A Light Rail Transit Authority official admitted Wednesday that the agency does not have a disaster recovery plan to deal with events such as the fire that forced the shutdown of three LRT 2 stations on Oct. 3.
“Sorry, sir, I don’t think we have one,” said Federico Canar, manager of the LRT Lines 1 and 2 Engineering Department, after Muntinlupa City Rep. Rozzano Rufino Biazon asked if there was a playbook to deal with such disasters.
Canar’s testimony was part of a hearing into the partial suspension of the LRT 2 conducted by the committee on transportation led by Samar Rep. Edgar Mary Sarmiento.
Reacting to Canar’s admission, Biazon said this was “a glaring gap” for critical infrastructure, since any breakdown, manmade or natural, would cause “a lot of havoc.”
Hernando Cabrera, corporate board secretary of LRTA, said the agency’s board would check if this is included in the company’s risk management plan.
On the investigation into the fire, LRTA Deputy Administrator for Operations and Engineering Paul Chua said arson has been ruled out and that the Bureau of Fire Protection, which would issue the final assessment, is currently investigating whether the fire was due to a lightning strike or equipment failure.
At the start of the hearing, Sarmiento apologized to the commuting public for the suffering that the worsening traffic problem in Metro Manila has caused them on a daily basis.
Sarmiento emotionally asked for the public’s forgiveness over the heavy burden that their daily commute has brought them.
He said: “From the bottom of my heart, as the chairman of the committee on transportation, including the vice chairmen, the members of the committee on transportation, to include the members of the 18th
Congress chaired by Speaker Alan Peter Cayetano, we are asking for the people’s forgiveness for their suffering,” he said.
“You deserve better in life,” he added.
Sarmiento vowed that the government will find a solution to the mass transport problem in Metro Manila while he is the chairman of the House transportation panel.
“I am a little emotional because I can see the suffering of our constituents. A never-ending suffering and I wonder why, despite a P4.1-trillion budget duly passed by this House, we cannot even have the decency of an efficient mass public transportation system,” he said.
Presidential Spokesman Salvador Panelo on Wednesday denied suggestions that he was unaware of the “vexing daily commute” in Metro Manila, after drawing flak for declaring that there is no transportation crisis in the country.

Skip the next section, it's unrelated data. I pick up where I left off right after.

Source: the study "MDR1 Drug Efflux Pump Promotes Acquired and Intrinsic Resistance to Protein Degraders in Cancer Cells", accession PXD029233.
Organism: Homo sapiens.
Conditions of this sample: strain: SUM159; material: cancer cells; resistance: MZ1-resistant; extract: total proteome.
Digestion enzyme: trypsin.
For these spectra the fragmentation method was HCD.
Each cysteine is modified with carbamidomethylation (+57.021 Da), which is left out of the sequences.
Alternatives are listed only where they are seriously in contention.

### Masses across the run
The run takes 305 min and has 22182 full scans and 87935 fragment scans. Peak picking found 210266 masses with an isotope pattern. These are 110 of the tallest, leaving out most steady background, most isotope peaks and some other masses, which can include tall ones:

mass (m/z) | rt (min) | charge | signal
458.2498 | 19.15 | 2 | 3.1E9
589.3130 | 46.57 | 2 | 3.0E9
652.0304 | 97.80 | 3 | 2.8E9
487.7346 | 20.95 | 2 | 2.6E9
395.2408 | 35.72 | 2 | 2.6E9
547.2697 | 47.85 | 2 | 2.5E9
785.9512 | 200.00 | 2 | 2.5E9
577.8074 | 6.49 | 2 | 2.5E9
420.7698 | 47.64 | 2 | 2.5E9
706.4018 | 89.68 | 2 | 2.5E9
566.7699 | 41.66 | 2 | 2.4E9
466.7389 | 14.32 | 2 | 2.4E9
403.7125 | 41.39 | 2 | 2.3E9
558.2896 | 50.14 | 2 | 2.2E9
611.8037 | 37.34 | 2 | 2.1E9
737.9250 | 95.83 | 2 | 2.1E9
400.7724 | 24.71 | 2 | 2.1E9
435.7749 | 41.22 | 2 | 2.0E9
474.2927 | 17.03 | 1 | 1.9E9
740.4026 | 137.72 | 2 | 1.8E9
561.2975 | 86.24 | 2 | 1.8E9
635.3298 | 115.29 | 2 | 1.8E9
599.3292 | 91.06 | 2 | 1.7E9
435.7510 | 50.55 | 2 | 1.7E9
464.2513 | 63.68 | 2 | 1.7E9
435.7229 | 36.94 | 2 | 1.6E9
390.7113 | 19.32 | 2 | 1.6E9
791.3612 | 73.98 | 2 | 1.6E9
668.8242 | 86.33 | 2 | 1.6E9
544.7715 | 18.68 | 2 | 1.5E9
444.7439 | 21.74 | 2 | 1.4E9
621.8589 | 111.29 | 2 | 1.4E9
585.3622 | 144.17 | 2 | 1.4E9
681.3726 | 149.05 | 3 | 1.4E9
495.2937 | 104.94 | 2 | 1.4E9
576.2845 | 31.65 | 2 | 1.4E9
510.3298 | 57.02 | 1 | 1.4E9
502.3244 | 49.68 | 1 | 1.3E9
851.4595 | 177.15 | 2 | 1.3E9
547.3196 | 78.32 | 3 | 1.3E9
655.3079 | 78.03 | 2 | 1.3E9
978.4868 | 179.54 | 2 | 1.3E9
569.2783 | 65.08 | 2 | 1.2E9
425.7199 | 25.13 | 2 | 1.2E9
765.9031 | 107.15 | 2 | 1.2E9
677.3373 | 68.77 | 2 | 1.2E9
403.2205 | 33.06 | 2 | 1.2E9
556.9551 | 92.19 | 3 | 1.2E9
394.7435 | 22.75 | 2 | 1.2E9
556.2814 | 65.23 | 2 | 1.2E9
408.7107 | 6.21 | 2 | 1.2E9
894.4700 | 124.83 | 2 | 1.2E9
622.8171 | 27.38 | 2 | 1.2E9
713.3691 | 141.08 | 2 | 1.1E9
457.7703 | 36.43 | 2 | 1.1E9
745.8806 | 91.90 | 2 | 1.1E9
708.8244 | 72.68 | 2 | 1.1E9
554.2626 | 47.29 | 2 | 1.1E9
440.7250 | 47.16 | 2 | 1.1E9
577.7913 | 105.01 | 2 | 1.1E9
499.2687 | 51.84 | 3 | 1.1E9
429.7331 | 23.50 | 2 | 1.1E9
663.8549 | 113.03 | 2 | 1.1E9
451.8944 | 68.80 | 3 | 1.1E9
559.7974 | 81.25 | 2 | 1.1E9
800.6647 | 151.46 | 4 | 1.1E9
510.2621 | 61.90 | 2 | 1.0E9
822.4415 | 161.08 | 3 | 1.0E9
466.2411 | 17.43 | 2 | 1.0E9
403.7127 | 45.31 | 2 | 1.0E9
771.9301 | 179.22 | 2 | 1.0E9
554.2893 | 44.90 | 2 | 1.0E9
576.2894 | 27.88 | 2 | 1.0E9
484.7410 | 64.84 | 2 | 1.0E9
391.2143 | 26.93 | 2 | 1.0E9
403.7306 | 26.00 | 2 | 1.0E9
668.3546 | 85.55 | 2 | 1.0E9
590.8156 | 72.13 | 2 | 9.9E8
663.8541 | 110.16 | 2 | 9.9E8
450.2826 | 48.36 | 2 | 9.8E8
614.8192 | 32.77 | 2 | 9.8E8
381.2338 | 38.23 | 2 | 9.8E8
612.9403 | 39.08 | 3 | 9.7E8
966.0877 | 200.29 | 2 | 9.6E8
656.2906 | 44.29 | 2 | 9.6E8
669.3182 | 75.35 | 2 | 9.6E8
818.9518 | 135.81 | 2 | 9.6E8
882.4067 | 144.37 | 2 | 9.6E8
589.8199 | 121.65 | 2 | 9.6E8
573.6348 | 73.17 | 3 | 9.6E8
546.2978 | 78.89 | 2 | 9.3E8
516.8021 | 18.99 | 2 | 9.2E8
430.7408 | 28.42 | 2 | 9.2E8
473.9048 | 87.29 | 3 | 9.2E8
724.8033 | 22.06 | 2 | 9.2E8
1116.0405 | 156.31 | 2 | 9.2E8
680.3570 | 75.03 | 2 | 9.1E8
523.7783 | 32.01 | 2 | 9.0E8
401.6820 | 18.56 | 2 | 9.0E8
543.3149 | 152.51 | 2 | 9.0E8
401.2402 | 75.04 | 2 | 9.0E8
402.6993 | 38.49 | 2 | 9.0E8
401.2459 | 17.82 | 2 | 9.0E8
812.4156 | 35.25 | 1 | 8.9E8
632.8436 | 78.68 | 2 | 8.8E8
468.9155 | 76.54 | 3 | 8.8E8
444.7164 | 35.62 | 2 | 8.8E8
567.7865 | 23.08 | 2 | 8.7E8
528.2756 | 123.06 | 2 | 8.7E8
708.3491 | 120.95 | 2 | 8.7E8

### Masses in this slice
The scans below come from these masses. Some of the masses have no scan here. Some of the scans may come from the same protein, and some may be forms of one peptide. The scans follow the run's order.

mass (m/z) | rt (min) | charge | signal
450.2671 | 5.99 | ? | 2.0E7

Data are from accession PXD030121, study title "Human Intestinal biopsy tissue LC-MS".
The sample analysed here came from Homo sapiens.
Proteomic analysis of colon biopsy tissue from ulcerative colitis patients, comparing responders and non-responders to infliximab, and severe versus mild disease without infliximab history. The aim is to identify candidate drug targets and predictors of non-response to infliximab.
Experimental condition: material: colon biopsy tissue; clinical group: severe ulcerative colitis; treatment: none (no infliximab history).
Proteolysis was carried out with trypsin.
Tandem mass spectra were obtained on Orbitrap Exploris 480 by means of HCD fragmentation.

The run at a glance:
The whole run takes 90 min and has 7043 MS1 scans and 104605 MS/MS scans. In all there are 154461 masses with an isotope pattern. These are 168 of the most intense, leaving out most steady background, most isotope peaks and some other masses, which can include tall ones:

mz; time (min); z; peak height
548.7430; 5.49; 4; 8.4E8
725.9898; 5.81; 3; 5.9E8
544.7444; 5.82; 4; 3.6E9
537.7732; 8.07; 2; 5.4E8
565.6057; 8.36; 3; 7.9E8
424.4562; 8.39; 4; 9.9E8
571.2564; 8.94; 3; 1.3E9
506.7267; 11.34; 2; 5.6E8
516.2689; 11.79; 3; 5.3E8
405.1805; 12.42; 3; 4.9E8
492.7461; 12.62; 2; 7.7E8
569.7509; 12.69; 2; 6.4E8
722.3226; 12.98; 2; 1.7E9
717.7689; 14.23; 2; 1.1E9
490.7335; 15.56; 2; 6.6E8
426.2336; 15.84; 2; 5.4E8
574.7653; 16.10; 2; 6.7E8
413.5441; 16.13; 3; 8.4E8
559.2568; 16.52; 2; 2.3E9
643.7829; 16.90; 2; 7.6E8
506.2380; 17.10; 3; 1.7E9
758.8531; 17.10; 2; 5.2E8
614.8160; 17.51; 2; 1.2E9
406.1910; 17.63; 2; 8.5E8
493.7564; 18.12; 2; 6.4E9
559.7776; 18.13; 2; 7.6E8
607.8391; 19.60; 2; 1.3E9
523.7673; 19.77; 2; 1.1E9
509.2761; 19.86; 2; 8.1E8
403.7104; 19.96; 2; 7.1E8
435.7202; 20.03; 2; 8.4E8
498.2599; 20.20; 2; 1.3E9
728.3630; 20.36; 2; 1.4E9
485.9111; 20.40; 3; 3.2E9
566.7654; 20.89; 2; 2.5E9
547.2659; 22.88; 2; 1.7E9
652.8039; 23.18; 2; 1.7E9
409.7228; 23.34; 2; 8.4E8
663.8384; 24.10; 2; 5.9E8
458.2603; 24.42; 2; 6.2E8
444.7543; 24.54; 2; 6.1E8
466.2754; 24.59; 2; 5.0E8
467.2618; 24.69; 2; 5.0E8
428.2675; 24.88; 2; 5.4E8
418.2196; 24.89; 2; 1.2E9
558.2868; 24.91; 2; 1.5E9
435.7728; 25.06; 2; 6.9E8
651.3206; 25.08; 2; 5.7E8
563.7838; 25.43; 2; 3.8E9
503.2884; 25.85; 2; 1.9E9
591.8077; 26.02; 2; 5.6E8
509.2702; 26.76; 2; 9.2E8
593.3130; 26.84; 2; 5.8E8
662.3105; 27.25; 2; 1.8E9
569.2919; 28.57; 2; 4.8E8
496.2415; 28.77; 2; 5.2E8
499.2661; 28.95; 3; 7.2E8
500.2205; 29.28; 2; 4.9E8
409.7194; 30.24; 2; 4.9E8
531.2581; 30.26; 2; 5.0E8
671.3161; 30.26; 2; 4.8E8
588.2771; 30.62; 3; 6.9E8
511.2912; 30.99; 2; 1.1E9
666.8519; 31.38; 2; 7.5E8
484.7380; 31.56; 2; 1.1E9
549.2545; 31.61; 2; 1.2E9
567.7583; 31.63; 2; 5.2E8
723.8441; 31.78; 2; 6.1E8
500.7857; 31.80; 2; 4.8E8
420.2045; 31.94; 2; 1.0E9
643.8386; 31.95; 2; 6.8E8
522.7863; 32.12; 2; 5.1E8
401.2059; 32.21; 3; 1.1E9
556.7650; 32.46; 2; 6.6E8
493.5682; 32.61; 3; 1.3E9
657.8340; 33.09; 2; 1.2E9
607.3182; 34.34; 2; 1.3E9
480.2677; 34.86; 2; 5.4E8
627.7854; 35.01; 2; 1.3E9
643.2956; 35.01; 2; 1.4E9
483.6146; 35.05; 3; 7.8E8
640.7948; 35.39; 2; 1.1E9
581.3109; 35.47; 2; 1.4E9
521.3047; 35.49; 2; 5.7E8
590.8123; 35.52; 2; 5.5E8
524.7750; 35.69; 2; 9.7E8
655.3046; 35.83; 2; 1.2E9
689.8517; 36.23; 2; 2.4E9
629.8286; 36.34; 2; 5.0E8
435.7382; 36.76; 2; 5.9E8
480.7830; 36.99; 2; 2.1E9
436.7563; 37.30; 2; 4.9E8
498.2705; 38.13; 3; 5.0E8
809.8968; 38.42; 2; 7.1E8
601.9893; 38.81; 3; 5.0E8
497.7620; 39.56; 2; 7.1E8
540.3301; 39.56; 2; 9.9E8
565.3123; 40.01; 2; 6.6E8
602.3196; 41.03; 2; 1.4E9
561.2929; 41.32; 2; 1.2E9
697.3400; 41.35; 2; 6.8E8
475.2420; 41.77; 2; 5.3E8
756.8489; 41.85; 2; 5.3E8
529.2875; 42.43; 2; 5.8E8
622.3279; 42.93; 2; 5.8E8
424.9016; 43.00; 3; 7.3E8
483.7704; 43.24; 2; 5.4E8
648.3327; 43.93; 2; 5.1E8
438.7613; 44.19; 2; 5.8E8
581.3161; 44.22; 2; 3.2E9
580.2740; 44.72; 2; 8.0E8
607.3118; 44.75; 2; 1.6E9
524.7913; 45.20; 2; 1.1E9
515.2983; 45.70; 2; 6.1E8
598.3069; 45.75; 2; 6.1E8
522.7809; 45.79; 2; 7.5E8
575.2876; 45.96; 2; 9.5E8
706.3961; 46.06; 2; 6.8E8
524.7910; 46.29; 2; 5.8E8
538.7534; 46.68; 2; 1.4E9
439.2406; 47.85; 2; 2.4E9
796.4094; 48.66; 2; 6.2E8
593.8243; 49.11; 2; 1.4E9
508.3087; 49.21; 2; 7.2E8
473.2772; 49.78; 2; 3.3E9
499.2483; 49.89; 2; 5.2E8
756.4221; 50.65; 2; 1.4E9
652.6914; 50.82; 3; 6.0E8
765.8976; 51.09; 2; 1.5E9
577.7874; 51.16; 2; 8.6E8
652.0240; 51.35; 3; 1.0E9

Panelo, who also serves as President Rodrigo Duterte’s chief legal counsel, earlier dismissed the claim of militant group Bayan that there is a transportation crisis gripping the metropolis, after three of its railways bogged down last week.
“Just because I disagree with the leftist organization’s theory on the existence of a mass transport crisis does not mean that I am unaware of the vexing daily commute, as well as the burden caused by the worsening traffic conditions in Manila,” Panelo said in a statement.
“Had the critics and the nitpickers read the transcript of my remarks in the press briefing yesterday, they would have readily understood that when I said there is no mass transit crisis, I meant there is no mass transit crisis simply because there is no mass transit paralysis,” he added.
Talk of a crisis came after LRT-2 suspended its operations from Oct. 3 to 7 after a fire caught one of its power transformers, forcing 200,000 daily passengers to find alternative modes of transport.
The LRT 2 normally accommodates passengers through its 11 stations running from Santolan in Pasig to Recto in Manila.
Anonas, Katipunan and Santolan stations will also be closed for at least nine months for repairs.
Last week, the LRT 1 also halted trips due to mechanical issues, the same day that an MRT 3 train stalled between Magallanes and Ayala stations, forcing scores of passengers to walk along the rail tracks.
Panelo attributed the woes to “inherited” problems from the previous administration—even though President Rodrigo Duterte has been in office for three years now.
He also blamed the lawmakers for supposedly blocking emergency powers requested by President Duterte at the start of his term to solve the traffic problem.
Panelo said the Duterte administration is currently rehabilitating the MRT 3 and building the Metro Manila Subway, MRT 7, Common Station, LRT 1 Cavite Extension and PNR Clark to ease the traffic situation.
He also assured the public that the government would not allow the daily suffering of the commuters to be “constant and permanent.”
“Everyone who commutes or drives suffers every day but solutions to solve it are not insuperable, and this administration is doing its best to provide not just immediate but also long-term solutions,” Panelo said.
Transportation Secretary Arthur Tugade on Wednesday echoed the official line that there is no transport crisis. In a TV interview, Tugade disputed the use of the word “crisis” to describe the current transport situation.
The Labor group Kilusang Mayo Uno on Wednesday kept up the attack on Panelo, however, challenging him to commute so he could experience the plight of commuters.
In a statement, KMU secretary-general Jerome Adonis claimed that Panelo was unaware of the traffic woes of commuters and the condition of the modes of transportation in Metro Manila.
Panelo on Tuesday denied there was a crisis and said commuters should simply adjust to the situation by allotting extra time for their travel.